“In every bribe is the death of Nigeria; death on our roads and all kinds of disaster; taking bribe constitutes murder; corruption renders the system unworkable and ineffective and all these should be taken seriously. We must take a decisive action now,” he said.
To stamp out corruption, Utomi said the nation must have a formal code of ethics and that public officers must take the oath seriously and practise what they pledge.
On EFCC, Utomi said the organisation should be encouraged instead of killing it adding that if there were lapses to be corrected, these should be effected.
“Deliberate efforts should be made to bring down the cost of government by trimming protocol and reducing barriers between rulers and the ruled,” he said.
Utomi advocated a part-time legislature where the lawmakers should see their job as service to the nation and not a means of livelihood.
The four former ministers said to have shared the 10 million euros by Siemens in the allegations contained in a Munich court ruling of October 4, 2007 were Chief Cornelius Adebayo, Dr. Muhammed Bello, the late Alhaji Haruna Elewi and Major General Tajudeen Olanrewaju.
Others that allegedly benefited from the bribes included Senator Jibril Aminu, officials of Nigeria Telecommunications and Nigeria Immigration Service.
Virtually all the Nigeria officials mentioned in the allegation had denied collecting bribes from Siemens
Denying the allegation, Adebayo said in a statement yesterday: “My attention has been drawn to media reports as it affects Siemens in Nigeria, wherein my name has been mentioned with the allegation of collecting bribe at some ‘unknown time after 2002’.
“While the fact remains that I was Minister of Communications between July 2003 and August 2006, I wish to state very clearly that I never demanded, neither did I receive bribe from officials of Siemens or of any other company in the discharge of my responsibilities.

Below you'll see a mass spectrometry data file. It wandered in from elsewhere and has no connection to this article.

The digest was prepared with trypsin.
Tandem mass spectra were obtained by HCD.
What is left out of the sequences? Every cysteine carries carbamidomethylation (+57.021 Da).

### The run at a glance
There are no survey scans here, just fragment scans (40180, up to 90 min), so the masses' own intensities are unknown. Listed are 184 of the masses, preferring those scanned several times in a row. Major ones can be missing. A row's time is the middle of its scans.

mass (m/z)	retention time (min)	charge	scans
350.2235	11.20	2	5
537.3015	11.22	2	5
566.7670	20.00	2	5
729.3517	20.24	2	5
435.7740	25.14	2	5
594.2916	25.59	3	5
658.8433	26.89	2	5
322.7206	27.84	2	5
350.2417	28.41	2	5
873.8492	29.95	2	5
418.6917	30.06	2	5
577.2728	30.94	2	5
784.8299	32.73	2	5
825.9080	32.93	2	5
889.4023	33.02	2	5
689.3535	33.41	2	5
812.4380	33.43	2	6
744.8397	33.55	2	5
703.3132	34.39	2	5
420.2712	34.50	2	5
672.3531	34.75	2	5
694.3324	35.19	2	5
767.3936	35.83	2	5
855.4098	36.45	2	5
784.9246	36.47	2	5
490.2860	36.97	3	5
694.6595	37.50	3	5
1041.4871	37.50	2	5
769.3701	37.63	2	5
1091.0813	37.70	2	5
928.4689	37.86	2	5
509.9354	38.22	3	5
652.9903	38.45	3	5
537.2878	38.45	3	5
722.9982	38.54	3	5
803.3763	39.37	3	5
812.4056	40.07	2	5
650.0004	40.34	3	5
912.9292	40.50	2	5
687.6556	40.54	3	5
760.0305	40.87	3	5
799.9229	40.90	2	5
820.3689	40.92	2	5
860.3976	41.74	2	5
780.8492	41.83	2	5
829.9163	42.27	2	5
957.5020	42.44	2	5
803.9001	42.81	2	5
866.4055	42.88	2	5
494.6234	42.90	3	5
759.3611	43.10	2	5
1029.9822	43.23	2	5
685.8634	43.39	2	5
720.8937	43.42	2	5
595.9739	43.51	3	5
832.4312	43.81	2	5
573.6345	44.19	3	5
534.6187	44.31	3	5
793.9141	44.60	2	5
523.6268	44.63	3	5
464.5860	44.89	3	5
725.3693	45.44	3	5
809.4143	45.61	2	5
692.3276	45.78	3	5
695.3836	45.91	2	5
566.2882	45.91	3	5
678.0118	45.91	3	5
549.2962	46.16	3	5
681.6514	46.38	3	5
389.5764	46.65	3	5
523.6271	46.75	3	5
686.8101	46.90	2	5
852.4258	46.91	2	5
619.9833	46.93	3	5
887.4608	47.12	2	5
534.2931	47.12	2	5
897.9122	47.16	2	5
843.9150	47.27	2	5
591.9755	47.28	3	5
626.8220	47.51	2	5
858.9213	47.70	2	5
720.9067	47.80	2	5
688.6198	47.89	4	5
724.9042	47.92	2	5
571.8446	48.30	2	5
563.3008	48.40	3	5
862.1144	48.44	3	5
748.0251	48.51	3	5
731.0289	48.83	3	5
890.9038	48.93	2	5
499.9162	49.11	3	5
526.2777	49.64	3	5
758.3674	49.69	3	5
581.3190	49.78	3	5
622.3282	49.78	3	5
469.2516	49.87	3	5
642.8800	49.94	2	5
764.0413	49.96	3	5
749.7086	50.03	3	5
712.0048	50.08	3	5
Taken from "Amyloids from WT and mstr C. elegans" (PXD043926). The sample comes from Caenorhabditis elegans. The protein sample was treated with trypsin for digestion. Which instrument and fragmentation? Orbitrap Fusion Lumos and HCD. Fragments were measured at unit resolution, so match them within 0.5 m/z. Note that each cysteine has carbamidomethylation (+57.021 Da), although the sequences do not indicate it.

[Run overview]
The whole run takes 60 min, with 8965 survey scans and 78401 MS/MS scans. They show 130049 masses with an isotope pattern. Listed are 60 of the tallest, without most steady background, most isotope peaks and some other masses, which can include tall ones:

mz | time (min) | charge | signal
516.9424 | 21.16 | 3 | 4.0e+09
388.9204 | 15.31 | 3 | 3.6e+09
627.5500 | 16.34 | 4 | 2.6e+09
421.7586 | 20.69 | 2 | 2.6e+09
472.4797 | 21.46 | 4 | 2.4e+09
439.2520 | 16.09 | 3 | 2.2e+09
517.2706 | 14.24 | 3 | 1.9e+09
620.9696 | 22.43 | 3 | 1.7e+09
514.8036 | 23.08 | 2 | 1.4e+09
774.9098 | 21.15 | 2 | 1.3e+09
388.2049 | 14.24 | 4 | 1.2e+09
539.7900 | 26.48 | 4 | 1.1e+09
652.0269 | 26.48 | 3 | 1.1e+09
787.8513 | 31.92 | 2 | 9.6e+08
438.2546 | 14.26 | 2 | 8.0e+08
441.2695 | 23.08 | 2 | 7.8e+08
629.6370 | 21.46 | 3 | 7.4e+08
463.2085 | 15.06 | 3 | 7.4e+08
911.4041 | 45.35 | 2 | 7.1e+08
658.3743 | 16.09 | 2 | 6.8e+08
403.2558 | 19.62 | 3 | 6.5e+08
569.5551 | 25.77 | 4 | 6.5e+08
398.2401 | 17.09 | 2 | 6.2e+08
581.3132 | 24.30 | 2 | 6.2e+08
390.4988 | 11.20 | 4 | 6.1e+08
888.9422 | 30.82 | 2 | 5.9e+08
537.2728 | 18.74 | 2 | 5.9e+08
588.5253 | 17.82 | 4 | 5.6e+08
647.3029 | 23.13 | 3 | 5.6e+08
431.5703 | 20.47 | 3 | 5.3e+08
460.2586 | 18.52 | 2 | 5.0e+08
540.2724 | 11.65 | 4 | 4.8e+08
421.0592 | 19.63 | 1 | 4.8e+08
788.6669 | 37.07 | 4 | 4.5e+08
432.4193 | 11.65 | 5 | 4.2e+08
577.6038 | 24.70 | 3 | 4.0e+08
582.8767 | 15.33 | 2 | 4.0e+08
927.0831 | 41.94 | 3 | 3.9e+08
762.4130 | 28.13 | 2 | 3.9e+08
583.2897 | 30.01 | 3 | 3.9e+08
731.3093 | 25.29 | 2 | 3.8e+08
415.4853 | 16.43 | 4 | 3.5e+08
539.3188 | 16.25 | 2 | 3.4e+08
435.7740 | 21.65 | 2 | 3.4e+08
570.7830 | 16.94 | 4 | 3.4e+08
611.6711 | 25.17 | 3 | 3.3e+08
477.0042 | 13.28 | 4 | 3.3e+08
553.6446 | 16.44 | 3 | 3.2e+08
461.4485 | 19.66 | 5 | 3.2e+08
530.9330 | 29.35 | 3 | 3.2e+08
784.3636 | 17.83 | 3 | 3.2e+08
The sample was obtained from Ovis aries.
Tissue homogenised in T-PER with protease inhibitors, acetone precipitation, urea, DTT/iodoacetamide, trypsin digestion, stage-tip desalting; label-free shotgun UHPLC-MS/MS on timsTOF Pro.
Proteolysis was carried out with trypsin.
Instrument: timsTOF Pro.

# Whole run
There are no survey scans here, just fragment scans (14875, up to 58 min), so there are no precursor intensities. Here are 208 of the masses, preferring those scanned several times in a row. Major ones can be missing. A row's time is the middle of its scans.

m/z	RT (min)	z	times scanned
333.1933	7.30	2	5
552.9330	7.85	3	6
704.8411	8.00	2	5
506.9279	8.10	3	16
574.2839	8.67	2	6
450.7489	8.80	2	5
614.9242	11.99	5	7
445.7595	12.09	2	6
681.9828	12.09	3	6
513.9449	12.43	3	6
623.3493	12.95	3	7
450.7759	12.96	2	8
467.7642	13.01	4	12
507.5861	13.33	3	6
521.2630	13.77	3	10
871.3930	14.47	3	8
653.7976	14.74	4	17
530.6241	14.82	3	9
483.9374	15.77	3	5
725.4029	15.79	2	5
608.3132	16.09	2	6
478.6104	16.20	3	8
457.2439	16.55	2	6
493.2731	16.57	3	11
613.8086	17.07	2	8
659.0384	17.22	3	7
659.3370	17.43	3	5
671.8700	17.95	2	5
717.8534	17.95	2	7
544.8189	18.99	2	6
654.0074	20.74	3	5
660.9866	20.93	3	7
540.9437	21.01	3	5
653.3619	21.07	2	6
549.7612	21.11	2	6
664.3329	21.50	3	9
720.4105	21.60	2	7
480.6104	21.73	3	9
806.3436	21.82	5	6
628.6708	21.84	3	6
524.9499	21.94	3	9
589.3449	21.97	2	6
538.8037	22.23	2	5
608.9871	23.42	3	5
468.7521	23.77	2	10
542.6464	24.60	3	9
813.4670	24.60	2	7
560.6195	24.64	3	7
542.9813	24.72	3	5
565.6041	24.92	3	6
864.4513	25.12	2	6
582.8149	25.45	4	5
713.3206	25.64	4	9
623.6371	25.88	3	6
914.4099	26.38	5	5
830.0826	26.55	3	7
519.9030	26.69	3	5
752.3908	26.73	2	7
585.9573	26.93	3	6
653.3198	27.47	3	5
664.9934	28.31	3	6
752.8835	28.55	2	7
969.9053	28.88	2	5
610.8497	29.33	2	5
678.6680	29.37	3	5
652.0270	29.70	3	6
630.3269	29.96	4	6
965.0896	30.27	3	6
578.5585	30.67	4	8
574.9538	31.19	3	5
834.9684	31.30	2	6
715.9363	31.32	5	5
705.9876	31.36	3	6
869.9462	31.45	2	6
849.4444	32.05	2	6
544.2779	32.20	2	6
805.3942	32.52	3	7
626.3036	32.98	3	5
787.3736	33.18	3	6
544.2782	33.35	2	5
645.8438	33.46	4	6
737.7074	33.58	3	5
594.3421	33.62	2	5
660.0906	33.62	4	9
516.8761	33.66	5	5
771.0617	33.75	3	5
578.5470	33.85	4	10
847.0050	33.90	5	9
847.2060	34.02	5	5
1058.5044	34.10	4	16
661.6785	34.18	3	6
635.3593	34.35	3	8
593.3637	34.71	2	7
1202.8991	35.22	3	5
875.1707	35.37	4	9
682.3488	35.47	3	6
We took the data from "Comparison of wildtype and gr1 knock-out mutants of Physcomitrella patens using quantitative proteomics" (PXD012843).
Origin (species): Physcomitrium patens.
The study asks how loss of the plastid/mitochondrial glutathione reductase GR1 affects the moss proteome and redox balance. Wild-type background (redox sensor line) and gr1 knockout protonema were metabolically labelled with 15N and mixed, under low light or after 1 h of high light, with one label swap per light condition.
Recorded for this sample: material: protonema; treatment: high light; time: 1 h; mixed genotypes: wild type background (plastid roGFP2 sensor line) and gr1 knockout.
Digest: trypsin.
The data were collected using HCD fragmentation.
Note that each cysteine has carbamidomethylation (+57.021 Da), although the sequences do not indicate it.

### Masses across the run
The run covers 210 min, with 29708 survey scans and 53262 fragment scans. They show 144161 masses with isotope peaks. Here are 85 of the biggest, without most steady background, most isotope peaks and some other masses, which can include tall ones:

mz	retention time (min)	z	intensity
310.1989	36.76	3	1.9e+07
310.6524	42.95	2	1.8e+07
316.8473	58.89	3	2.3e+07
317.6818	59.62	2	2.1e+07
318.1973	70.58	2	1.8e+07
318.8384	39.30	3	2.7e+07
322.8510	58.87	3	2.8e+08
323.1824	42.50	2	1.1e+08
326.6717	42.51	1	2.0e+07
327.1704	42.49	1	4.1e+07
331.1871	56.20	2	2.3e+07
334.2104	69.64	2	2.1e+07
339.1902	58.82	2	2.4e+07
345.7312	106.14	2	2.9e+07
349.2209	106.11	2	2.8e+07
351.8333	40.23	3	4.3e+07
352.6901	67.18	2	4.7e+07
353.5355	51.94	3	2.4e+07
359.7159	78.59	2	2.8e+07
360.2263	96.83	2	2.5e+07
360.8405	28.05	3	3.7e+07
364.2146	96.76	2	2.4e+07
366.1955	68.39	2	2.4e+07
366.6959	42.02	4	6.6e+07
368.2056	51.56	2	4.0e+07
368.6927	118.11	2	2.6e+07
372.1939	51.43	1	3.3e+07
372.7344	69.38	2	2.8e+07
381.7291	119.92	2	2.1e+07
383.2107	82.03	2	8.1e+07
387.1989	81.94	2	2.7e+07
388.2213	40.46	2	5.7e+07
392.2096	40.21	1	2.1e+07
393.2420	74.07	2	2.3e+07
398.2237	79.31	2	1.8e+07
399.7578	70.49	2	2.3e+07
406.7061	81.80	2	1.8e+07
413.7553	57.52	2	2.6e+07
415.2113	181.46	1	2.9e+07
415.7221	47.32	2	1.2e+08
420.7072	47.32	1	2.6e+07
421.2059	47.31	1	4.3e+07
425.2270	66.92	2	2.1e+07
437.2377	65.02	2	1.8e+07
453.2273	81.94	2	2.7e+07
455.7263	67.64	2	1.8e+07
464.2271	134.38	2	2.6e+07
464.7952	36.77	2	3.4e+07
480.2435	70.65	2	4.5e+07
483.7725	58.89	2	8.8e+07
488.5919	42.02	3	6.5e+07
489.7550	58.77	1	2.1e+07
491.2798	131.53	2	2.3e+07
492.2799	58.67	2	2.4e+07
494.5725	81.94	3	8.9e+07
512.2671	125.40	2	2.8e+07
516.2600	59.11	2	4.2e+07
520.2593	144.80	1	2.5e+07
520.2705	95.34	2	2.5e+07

“I have had an unblemished career in the public service spanning almost four decades, I have a reputation for integrity and I am under no political pressure. So I fail to understand what temptation remained that I could not overcome well after age 60.
“It is gratifying that President Umaru Yar’Adua has directed the security agencies to get to the root of this matter and I am confident that when that process is completed, this unjustified and unjustifiable stain will be removed from my hard-earned name.”
Bello, who is the National Vice Chairman of the Peoples Democratic Party (PDP) in the North-west zone, also denied collecting bribe from Siemens.
Media Adviser to the former minister, Mr. Emeka Kanu, described the publication of the allegation as a smear campaign designed by political detractors to tarnish the image and hard-earned reputation of the politician.
According to him, the PDP chieftain has already instructed his lawyers to study the publications and its allegations and to advise him on the next line of action.
“Dr. Mohammed wishes to state categorically and unequivocally that he has nothing to do with the alleged bribery scandal either in person or by proxy. He also wishes to assert that he has never met or heard of the said Mr. Siekaczek before this publication.
“As for Siedel, we can firmly say Dr. Mohammed has had no personal relationship with him other than at the official level as Minister of Communications,” Kanu said.